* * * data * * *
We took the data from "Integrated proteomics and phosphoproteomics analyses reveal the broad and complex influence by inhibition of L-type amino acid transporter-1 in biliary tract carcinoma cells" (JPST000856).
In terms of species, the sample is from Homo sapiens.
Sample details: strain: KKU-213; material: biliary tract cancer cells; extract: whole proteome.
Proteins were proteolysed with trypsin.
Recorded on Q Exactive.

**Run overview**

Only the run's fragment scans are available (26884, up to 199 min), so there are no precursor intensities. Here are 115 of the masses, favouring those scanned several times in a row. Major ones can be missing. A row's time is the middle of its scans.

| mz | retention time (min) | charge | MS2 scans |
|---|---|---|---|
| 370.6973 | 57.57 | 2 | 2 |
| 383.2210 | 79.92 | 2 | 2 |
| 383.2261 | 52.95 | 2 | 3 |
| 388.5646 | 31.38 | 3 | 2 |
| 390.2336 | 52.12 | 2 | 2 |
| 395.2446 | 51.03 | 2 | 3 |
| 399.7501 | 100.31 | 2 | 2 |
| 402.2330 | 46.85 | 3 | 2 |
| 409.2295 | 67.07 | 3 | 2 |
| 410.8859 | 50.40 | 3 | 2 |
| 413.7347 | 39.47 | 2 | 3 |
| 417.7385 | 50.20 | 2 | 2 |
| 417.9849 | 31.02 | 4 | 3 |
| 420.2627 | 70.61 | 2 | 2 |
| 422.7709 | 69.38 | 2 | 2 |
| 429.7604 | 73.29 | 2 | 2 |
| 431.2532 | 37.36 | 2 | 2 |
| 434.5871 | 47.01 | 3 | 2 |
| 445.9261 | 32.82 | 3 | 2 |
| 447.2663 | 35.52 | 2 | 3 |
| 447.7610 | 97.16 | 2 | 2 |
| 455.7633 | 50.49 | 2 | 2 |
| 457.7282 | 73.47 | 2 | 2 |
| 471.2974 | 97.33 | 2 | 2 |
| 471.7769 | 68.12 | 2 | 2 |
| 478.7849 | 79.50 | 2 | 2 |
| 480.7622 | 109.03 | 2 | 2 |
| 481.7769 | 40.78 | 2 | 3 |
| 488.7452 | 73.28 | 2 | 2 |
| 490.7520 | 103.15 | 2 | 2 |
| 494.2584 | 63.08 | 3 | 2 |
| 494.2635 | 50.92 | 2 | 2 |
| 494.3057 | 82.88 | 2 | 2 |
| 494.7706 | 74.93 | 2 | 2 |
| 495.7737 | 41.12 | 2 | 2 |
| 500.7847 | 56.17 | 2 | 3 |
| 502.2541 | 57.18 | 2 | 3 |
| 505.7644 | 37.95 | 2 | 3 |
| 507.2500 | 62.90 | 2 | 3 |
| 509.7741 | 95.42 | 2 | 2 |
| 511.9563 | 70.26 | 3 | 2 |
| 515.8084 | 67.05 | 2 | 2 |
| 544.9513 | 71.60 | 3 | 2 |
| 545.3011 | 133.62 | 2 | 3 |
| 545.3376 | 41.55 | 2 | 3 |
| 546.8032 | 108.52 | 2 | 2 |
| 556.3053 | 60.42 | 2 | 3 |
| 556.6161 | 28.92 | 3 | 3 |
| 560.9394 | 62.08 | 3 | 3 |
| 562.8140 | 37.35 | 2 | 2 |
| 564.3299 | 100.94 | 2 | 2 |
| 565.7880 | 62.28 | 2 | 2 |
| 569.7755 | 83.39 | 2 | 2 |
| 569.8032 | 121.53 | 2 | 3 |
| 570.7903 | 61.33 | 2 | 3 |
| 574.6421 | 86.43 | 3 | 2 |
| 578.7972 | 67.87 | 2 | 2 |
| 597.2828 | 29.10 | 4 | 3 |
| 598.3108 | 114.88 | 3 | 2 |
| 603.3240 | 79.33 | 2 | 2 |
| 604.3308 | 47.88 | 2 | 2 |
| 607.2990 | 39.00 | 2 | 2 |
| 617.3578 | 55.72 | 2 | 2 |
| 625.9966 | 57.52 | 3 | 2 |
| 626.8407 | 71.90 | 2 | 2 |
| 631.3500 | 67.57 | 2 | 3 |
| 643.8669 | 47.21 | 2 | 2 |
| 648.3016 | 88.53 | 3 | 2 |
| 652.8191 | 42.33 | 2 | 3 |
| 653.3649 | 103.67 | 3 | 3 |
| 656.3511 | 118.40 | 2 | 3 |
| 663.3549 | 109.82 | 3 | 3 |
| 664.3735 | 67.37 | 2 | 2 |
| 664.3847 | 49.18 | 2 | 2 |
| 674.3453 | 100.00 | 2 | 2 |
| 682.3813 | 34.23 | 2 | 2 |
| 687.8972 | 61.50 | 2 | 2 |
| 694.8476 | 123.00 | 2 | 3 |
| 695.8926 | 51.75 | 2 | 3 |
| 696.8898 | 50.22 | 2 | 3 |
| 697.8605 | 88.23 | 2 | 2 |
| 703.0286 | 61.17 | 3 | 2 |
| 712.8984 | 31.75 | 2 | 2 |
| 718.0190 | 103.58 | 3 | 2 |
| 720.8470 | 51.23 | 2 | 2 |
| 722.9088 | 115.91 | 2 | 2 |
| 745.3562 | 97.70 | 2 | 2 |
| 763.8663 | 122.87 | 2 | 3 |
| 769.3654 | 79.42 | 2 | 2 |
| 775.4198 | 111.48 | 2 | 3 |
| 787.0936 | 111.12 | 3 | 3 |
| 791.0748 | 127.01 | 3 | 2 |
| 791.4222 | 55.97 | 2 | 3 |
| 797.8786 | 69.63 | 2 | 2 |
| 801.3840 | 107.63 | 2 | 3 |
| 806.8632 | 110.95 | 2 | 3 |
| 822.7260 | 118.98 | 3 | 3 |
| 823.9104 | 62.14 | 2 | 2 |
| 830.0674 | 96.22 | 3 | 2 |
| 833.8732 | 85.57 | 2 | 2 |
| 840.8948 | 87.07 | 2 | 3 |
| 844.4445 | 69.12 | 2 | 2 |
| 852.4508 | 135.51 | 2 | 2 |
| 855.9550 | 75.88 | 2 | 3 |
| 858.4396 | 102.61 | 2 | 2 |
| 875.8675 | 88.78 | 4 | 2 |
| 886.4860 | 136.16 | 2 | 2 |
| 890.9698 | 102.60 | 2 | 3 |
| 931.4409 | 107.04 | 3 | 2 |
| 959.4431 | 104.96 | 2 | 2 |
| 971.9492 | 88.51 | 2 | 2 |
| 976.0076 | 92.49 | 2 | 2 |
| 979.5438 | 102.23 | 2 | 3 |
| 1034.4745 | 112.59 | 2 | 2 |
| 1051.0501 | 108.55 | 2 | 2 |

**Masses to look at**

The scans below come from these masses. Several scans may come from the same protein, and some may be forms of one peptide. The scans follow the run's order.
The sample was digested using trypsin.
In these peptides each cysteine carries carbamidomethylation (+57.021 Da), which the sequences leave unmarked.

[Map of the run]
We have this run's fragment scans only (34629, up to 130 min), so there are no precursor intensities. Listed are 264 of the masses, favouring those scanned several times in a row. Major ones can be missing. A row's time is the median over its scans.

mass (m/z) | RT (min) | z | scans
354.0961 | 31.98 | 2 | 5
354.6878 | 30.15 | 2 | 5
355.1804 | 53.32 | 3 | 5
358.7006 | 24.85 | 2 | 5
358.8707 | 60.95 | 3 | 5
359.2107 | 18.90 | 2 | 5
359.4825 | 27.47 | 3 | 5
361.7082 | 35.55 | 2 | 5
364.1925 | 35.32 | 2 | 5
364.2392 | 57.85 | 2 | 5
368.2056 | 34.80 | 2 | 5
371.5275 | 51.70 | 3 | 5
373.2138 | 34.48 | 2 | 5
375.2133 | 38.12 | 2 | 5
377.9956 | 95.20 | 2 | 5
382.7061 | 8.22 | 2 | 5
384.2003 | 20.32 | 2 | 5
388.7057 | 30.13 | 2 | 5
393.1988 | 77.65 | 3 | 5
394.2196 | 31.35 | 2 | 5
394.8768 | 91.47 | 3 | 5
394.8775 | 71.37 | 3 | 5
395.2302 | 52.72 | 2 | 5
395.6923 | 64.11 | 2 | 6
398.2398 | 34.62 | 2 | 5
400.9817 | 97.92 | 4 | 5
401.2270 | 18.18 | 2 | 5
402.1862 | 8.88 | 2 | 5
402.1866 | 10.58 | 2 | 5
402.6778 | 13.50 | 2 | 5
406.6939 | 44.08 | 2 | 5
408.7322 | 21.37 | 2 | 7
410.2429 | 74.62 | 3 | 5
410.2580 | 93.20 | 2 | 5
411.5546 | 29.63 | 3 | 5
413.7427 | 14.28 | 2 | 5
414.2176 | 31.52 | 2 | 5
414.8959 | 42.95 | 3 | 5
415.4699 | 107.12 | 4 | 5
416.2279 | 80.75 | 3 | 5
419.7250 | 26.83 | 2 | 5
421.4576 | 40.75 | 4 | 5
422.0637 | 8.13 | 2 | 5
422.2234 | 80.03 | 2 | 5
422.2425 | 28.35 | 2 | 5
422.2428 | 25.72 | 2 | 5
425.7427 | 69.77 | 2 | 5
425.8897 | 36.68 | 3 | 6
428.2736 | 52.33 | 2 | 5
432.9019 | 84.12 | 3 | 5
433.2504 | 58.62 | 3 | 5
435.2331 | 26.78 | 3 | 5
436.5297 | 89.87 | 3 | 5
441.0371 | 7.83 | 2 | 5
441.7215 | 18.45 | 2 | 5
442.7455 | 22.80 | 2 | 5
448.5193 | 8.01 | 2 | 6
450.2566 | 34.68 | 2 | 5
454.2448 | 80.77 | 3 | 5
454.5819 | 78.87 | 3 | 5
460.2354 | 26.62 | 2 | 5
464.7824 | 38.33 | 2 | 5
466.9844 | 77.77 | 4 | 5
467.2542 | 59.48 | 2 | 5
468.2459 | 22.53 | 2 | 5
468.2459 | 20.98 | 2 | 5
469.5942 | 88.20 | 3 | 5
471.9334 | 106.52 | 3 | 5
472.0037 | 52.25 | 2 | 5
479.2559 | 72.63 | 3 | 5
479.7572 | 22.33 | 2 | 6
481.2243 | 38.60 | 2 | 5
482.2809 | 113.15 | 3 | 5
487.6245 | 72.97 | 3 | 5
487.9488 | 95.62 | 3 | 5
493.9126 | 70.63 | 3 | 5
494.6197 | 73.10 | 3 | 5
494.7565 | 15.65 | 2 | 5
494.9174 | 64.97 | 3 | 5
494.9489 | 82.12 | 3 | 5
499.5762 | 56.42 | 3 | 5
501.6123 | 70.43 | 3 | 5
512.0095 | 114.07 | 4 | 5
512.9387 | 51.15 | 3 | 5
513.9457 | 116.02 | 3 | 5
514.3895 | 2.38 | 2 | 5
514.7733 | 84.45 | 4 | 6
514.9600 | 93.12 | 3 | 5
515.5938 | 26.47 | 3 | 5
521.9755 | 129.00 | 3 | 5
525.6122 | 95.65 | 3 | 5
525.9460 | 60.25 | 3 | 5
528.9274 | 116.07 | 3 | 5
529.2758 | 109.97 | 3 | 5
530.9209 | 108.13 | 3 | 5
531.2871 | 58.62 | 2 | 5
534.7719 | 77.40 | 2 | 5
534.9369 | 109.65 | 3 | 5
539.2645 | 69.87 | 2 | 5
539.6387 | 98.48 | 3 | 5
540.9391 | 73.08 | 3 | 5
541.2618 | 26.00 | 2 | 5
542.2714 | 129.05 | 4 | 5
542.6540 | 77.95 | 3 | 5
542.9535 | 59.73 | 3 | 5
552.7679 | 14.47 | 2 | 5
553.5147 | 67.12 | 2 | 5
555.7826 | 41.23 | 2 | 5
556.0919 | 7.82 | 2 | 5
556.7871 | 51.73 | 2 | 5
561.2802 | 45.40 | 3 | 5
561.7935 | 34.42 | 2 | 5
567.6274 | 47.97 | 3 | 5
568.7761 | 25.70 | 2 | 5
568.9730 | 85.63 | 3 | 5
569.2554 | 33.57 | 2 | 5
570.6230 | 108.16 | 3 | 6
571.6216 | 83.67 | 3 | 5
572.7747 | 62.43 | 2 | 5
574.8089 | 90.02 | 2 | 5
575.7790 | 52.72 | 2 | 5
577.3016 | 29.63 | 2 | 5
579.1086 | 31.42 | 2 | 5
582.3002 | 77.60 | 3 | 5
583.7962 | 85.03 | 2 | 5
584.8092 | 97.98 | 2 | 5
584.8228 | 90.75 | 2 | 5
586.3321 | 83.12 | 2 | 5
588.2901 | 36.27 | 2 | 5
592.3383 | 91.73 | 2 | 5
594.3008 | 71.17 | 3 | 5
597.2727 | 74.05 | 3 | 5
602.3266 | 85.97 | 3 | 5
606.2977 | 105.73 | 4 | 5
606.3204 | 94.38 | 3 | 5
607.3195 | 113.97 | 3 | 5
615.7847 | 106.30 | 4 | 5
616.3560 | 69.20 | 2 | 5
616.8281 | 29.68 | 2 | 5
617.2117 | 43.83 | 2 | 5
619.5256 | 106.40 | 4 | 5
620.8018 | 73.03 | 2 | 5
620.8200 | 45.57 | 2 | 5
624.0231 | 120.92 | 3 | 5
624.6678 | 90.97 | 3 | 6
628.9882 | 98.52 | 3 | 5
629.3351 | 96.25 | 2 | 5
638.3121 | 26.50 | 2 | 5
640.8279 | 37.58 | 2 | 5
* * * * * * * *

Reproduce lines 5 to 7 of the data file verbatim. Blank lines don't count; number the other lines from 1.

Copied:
Recorded on Q Exactive.

**Run overview**

Only the run's fragment scans are available (26884, up to 199 min), so there are no precursor intensities. Here are 115 of the masses, favouring those scanned several times in a row. Major ones can be missing. A row's time is the middle of its scans.